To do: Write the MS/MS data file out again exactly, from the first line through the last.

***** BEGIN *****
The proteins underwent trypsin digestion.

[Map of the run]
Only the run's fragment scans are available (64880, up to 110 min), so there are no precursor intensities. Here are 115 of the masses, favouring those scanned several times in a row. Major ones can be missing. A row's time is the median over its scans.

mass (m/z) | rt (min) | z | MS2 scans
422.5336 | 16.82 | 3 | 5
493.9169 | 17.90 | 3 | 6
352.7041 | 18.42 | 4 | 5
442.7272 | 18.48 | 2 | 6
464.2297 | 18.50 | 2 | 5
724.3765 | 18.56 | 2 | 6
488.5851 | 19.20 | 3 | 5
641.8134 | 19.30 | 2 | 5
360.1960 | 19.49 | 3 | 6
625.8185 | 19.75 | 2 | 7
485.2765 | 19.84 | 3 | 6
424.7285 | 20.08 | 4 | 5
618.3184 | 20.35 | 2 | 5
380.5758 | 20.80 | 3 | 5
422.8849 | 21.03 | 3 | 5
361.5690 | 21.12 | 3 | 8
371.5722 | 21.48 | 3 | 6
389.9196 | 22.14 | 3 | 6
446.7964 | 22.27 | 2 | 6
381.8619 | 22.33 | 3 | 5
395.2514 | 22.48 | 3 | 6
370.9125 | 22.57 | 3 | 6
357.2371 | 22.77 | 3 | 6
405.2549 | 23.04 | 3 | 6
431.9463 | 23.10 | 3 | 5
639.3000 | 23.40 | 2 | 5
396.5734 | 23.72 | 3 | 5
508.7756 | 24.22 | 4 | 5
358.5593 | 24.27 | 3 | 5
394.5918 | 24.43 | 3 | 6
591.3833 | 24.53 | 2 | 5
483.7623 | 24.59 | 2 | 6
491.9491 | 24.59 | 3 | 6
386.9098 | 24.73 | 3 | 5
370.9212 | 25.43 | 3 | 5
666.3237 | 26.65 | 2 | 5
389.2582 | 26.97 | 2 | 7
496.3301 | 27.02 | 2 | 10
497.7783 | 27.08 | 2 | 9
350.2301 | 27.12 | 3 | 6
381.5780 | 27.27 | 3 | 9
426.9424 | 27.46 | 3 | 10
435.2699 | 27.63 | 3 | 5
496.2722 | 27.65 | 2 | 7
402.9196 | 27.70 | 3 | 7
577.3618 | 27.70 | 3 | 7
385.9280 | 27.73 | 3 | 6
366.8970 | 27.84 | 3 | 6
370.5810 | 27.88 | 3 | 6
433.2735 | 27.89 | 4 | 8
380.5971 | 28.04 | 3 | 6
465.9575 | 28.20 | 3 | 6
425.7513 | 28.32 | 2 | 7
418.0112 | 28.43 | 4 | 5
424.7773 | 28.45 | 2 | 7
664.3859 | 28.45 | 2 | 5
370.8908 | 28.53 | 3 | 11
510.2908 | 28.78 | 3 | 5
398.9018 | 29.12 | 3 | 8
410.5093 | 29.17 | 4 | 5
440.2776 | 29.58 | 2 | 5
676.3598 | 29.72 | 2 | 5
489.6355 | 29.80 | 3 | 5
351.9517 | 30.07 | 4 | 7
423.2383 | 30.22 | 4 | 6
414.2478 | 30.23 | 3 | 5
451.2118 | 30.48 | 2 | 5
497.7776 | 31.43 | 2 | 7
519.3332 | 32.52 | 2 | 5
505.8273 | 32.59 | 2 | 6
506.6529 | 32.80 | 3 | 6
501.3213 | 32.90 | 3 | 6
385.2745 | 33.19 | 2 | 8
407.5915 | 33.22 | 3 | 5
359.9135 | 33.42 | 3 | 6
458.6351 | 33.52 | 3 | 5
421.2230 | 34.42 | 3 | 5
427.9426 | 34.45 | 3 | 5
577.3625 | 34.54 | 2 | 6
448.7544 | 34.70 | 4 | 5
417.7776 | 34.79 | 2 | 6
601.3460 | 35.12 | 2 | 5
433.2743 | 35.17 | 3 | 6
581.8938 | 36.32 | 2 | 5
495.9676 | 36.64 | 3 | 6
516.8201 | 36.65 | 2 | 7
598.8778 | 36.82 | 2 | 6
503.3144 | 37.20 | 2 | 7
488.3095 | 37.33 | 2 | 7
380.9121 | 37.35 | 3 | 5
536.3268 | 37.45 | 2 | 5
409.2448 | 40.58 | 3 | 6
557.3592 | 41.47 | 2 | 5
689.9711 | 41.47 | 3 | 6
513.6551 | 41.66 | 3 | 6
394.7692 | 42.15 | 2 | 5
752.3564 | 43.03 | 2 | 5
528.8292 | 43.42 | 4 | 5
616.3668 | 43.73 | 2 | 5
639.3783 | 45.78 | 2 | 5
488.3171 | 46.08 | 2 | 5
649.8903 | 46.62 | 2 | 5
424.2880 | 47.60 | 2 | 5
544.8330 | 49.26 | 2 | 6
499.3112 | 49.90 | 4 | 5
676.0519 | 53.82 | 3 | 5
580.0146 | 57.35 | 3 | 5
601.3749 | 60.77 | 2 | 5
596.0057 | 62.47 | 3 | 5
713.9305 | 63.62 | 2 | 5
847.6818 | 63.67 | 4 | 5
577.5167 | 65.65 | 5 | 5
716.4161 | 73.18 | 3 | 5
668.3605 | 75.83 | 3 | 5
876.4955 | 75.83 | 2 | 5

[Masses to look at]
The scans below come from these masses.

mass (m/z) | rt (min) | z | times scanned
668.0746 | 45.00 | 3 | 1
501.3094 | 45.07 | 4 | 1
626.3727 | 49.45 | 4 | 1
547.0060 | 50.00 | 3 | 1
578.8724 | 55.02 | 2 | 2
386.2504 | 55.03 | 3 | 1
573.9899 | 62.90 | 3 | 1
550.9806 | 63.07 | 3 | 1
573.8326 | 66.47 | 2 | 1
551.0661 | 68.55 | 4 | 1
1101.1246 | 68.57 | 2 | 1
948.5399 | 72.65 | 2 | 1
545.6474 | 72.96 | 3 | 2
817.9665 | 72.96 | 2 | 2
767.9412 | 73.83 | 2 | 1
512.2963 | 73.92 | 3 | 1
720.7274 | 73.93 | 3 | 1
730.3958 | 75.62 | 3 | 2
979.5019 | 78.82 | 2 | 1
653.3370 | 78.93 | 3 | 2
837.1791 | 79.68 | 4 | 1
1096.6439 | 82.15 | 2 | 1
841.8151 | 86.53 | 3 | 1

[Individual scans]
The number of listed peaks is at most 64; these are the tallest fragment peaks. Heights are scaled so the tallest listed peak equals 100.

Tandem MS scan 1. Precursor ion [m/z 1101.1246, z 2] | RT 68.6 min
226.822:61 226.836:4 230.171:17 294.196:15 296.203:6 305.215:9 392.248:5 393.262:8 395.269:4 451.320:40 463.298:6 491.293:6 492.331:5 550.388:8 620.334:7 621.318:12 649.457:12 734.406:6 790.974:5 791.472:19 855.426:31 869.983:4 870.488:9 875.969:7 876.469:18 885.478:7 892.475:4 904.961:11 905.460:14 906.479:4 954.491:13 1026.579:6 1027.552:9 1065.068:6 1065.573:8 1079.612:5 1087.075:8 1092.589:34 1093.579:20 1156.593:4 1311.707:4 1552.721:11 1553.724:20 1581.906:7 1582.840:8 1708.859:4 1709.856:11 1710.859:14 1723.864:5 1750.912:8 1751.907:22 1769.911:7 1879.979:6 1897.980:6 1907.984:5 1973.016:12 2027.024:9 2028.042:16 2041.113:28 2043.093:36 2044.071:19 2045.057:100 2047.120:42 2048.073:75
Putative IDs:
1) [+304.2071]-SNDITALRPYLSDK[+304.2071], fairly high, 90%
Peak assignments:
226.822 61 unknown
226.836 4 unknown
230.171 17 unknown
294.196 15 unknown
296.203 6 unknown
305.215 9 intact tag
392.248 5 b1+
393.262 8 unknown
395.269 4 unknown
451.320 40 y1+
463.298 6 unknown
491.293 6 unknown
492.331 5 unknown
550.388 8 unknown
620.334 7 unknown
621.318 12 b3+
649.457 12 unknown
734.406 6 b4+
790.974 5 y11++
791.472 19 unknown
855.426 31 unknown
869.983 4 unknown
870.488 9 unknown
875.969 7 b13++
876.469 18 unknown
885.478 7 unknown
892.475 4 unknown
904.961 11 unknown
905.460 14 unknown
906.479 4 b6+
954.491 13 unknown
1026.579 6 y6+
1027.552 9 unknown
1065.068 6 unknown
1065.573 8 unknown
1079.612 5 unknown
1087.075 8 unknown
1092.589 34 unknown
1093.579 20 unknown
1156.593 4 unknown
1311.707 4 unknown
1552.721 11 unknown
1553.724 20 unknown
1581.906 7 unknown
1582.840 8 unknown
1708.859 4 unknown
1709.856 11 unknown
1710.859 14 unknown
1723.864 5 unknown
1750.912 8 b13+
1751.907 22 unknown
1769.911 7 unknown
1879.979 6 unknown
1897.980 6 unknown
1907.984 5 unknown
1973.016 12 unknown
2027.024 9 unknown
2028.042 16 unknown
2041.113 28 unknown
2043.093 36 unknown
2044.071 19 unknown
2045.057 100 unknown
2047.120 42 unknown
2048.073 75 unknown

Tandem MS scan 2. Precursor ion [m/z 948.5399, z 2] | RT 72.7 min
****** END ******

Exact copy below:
The proteins underwent trypsin digestion.

[Map of the run]
Only the run's fragment scans are available (64880, up to 110 min), so there are no precursor intensities. Here are 115 of the masses, favouring those scanned several times in a row. Major ones can be missing. A row's time is the median over its scans.

mass (m/z) | rt (min) | z | MS2 scans
422.5336 | 16.82 | 3 | 5
493.9169 | 17.90 | 3 | 6
352.7041 | 18.42 | 4 | 5
442.7272 | 18.48 | 2 | 6
464.2297 | 18.50 | 2 | 5
724.3765 | 18.56 | 2 | 6
488.5851 | 19.20 | 3 | 5
641.8134 | 19.30 | 2 | 5
360.1960 | 19.49 | 3 | 6
625.8185 | 19.75 | 2 | 7
485.2765 | 19.84 | 3 | 6
424.7285 | 20.08 | 4 | 5
618.3184 | 20.35 | 2 | 5
380.5758 | 20.80 | 3 | 5
422.8849 | 21.03 | 3 | 5
361.5690 | 21.12 | 3 | 8
371.5722 | 21.48 | 3 | 6
389.9196 | 22.14 | 3 | 6
446.7964 | 22.27 | 2 | 6
381.8619 | 22.33 | 3 | 5
395.2514 | 22.48 | 3 | 6
370.9125 | 22.57 | 3 | 6
357.2371 | 22.77 | 3 | 6
405.2549 | 23.04 | 3 | 6
431.9463 | 23.10 | 3 | 5
639.3000 | 23.40 | 2 | 5
396.5734 | 23.72 | 3 | 5
508.7756 | 24.22 | 4 | 5
358.5593 | 24.27 | 3 | 5
394.5918 | 24.43 | 3 | 6
591.3833 | 24.53 | 2 | 5
483.7623 | 24.59 | 2 | 6
491.9491 | 24.59 | 3 | 6
386.9098 | 24.73 | 3 | 5
370.9212 | 25.43 | 3 | 5
666.3237 | 26.65 | 2 | 5
389.2582 | 26.97 | 2 | 7
496.3301 | 27.02 | 2 | 10
497.7783 | 27.08 | 2 | 9
350.2301 | 27.12 | 3 | 6
381.5780 | 27.27 | 3 | 9
426.9424 | 27.46 | 3 | 10
435.2699 | 27.63 | 3 | 5
496.2722 | 27.65 | 2 | 7
402.9196 | 27.70 | 3 | 7
577.3618 | 27.70 | 3 | 7
385.9280 | 27.73 | 3 | 6
366.8970 | 27.84 | 3 | 6
370.5810 | 27.88 | 3 | 6
433.2735 | 27.89 | 4 | 8
380.5971 | 28.04 | 3 | 6
465.9575 | 28.20 | 3 | 6
425.7513 | 28.32 | 2 | 7
418.0112 | 28.43 | 4 | 5
424.7773 | 28.45 | 2 | 7
664.3859 | 28.45 | 2 | 5
370.8908 | 28.53 | 3 | 11
510.2908 | 28.78 | 3 | 5
398.9018 | 29.12 | 3 | 8
410.5093 | 29.17 | 4 | 5
440.2776 | 29.58 | 2 | 5
676.3598 | 29.72 | 2 | 5
489.6355 | 29.80 | 3 | 5
351.9517 | 30.07 | 4 | 7
423.2383 | 30.22 | 4 | 6
414.2478 | 30.23 | 3 | 5
451.2118 | 30.48 | 2 | 5
497.7776 | 31.43 | 2 | 7
519.3332 | 32.52 | 2 | 5
505.8273 | 32.59 | 2 | 6
506.6529 | 32.80 | 3 | 6
501.3213 | 32.90 | 3 | 6
385.2745 | 33.19 | 2 | 8
407.5915 | 33.22 | 3 | 5
359.9135 | 33.42 | 3 | 6
458.6351 | 33.52 | 3 | 5
421.2230 | 34.42 | 3 | 5
427.9426 | 34.45 | 3 | 5
577.3625 | 34.54 | 2 | 6
448.7544 | 34.70 | 4 | 5
417.7776 | 34.79 | 2 | 6
601.3460 | 35.12 | 2 | 5
433.2743 | 35.17 | 3 | 6
581.8938 | 36.32 | 2 | 5
495.9676 | 36.64 | 3 | 6
516.8201 | 36.65 | 2 | 7
598.8778 | 36.82 | 2 | 6
503.3144 | 37.20 | 2 | 7
488.3095 | 37.33 | 2 | 7
380.9121 | 37.35 | 3 | 5
536.3268 | 37.45 | 2 | 5
409.2448 | 40.58 | 3 | 6
557.3592 | 41.47 | 2 | 5
689.9711 | 41.47 | 3 | 6
513.6551 | 41.66 | 3 | 6
394.7692 | 42.15 | 2 | 5
752.3564 | 43.03 | 2 | 5
528.8292 | 43.42 | 4 | 5
616.3668 | 43.73 | 2 | 5
639.3783 | 45.78 | 2 | 5
488.3171 | 46.08 | 2 | 5
649.8903 | 46.62 | 2 | 5
424.2880 | 47.60 | 2 | 5
544.8330 | 49.26 | 2 | 6
499.3112 | 49.90 | 4 | 5
676.0519 | 53.82 | 3 | 5
580.0146 | 57.35 | 3 | 5
601.3749 | 60.77 | 2 | 5
596.0057 | 62.47 | 3 | 5
713.9305 | 63.62 | 2 | 5
847.6818 | 63.67 | 4 | 5
577.5167 | 65.65 | 5 | 5
716.4161 | 73.18 | 3 | 5
668.3605 | 75.83 | 3 | 5
876.4955 | 75.83 | 2 | 5

[Masses to look at]
The scans below come from these masses.

mass (m/z) | rt (min) | z | times scanned
668.0746 | 45.00 | 3 | 1
501.3094 | 45.07 | 4 | 1
626.3727 | 49.45 | 4 | 1
547.0060 | 50.00 | 3 | 1
578.8724 | 55.02 | 2 | 2
386.2504 | 55.03 | 3 | 1
573.9899 | 62.90 | 3 | 1
550.9806 | 63.07 | 3 | 1
573.8326 | 66.47 | 2 | 1
551.0661 | 68.55 | 4 | 1
1101.1246 | 68.57 | 2 | 1
948.5399 | 72.65 | 2 | 1
545.6474 | 72.96 | 3 | 2
817.9665 | 72.96 | 2 | 2
767.9412 | 73.83 | 2 | 1
512.2963 | 73.92 | 3 | 1
720.7274 | 73.93 | 3 | 1
730.3958 | 75.62 | 3 | 2
979.5019 | 78.82 | 2 | 1
653.3370 | 78.93 | 3 | 2
837.1791 | 79.68 | 4 | 1
1096.6439 | 82.15 | 2 | 1
841.8151 | 86.53 | 3 | 1

[Individual scans]
The number of listed peaks is at most 64; these are the tallest fragment peaks. Heights are scaled so the tallest listed peak equals 100.

Tandem MS scan 1. Precursor ion [m/z 1101.1246, z 2] | RT 68.6 min
226.822:61 226.836:4 230.171:17 294.196:15 296.203:6 305.215:9 392.248:5 393.262:8 395.269:4 451.320:40 463.298:6 491.293:6 492.331:5 550.388:8 620.334:7 621.318:12 649.457:12 734.406:6 790.974:5 791.472:19 855.426:31 869.983:4 870.488:9 875.969:7 876.469:18 885.478:7 892.475:4 904.961:11 905.460:14 906.479:4 954.491:13 1026.579:6 1027.552:9 1065.068:6 1065.573:8 1079.612:5 1087.075:8 1092.589:34 1093.579:20 1156.593:4 1311.707:4 1552.721:11 1553.724:20 1581.906:7 1582.840:8 1708.859:4 1709.856:11 1710.859:14 1723.864:5 1750.912:8 1751.907:22 1769.911:7 1879.979:6 1897.980:6 1907.984:5 1973.016:12 2027.024:9 2028.042:16 2041.113:28 2043.093:36 2044.071:19 2045.057:100 2047.120:42 2048.073:75
Putative IDs:
1) [+304.2071]-SNDITALRPYLSDK[+304.2071], fairly high, 90%
Peak assignments:
226.822 61 unknown
226.836 4 unknown
230.171 17 unknown
294.196 15 unknown
296.203 6 unknown
305.215 9 intact tag
392.248 5 b1+
393.262 8 unknown
395.269 4 unknown
451.320 40 y1+
463.298 6 unknown
491.293 6 unknown
492.331 5 unknown
550.388 8 unknown
620.334 7 unknown
621.318 12 b3+
649.457 12 unknown
734.406 6 b4+
790.974 5 y11++
791.472 19 unknown
855.426 31 unknown
869.983 4 unknown
870.488 9 unknown
875.969 7 b13++
876.469 18 unknown
885.478 7 unknown
892.475 4 unknown
904.961 11 unknown
905.460 14 unknown
906.479 4 b6+
954.491 13 unknown
1026.579 6 y6+
1027.552 9 unknown
1065.068 6 unknown
1065.573 8 unknown
1079.612 5 unknown
1087.075 8 unknown
1092.589 34 unknown
1093.579 20 unknown
1156.593 4 unknown
1311.707 4 unknown
1552.721 11 unknown
1553.724 20 unknown
1581.906 7 unknown
1582.840 8 unknown
1708.859 4 unknown
1709.856 11 unknown
1710.859 14 unknown
1723.864 5 unknown
1750.912 8 b13+
1751.907 22 unknown
1769.911 7 unknown
1879.979 6 unknown
1897.980 6 unknown
1907.984 5 unknown
1973.016 12 unknown
2027.024 9 unknown
2028.042 16 unknown
2041.113 28 unknown
2043.093 36 unknown
2044.071 19 unknown
2045.057 100 unknown
2047.120 42 unknown
2048.073 75 unknown

Tandem MS scan 2. Precursor ion [m/z 948.5399, z 2] | RT 72.7 min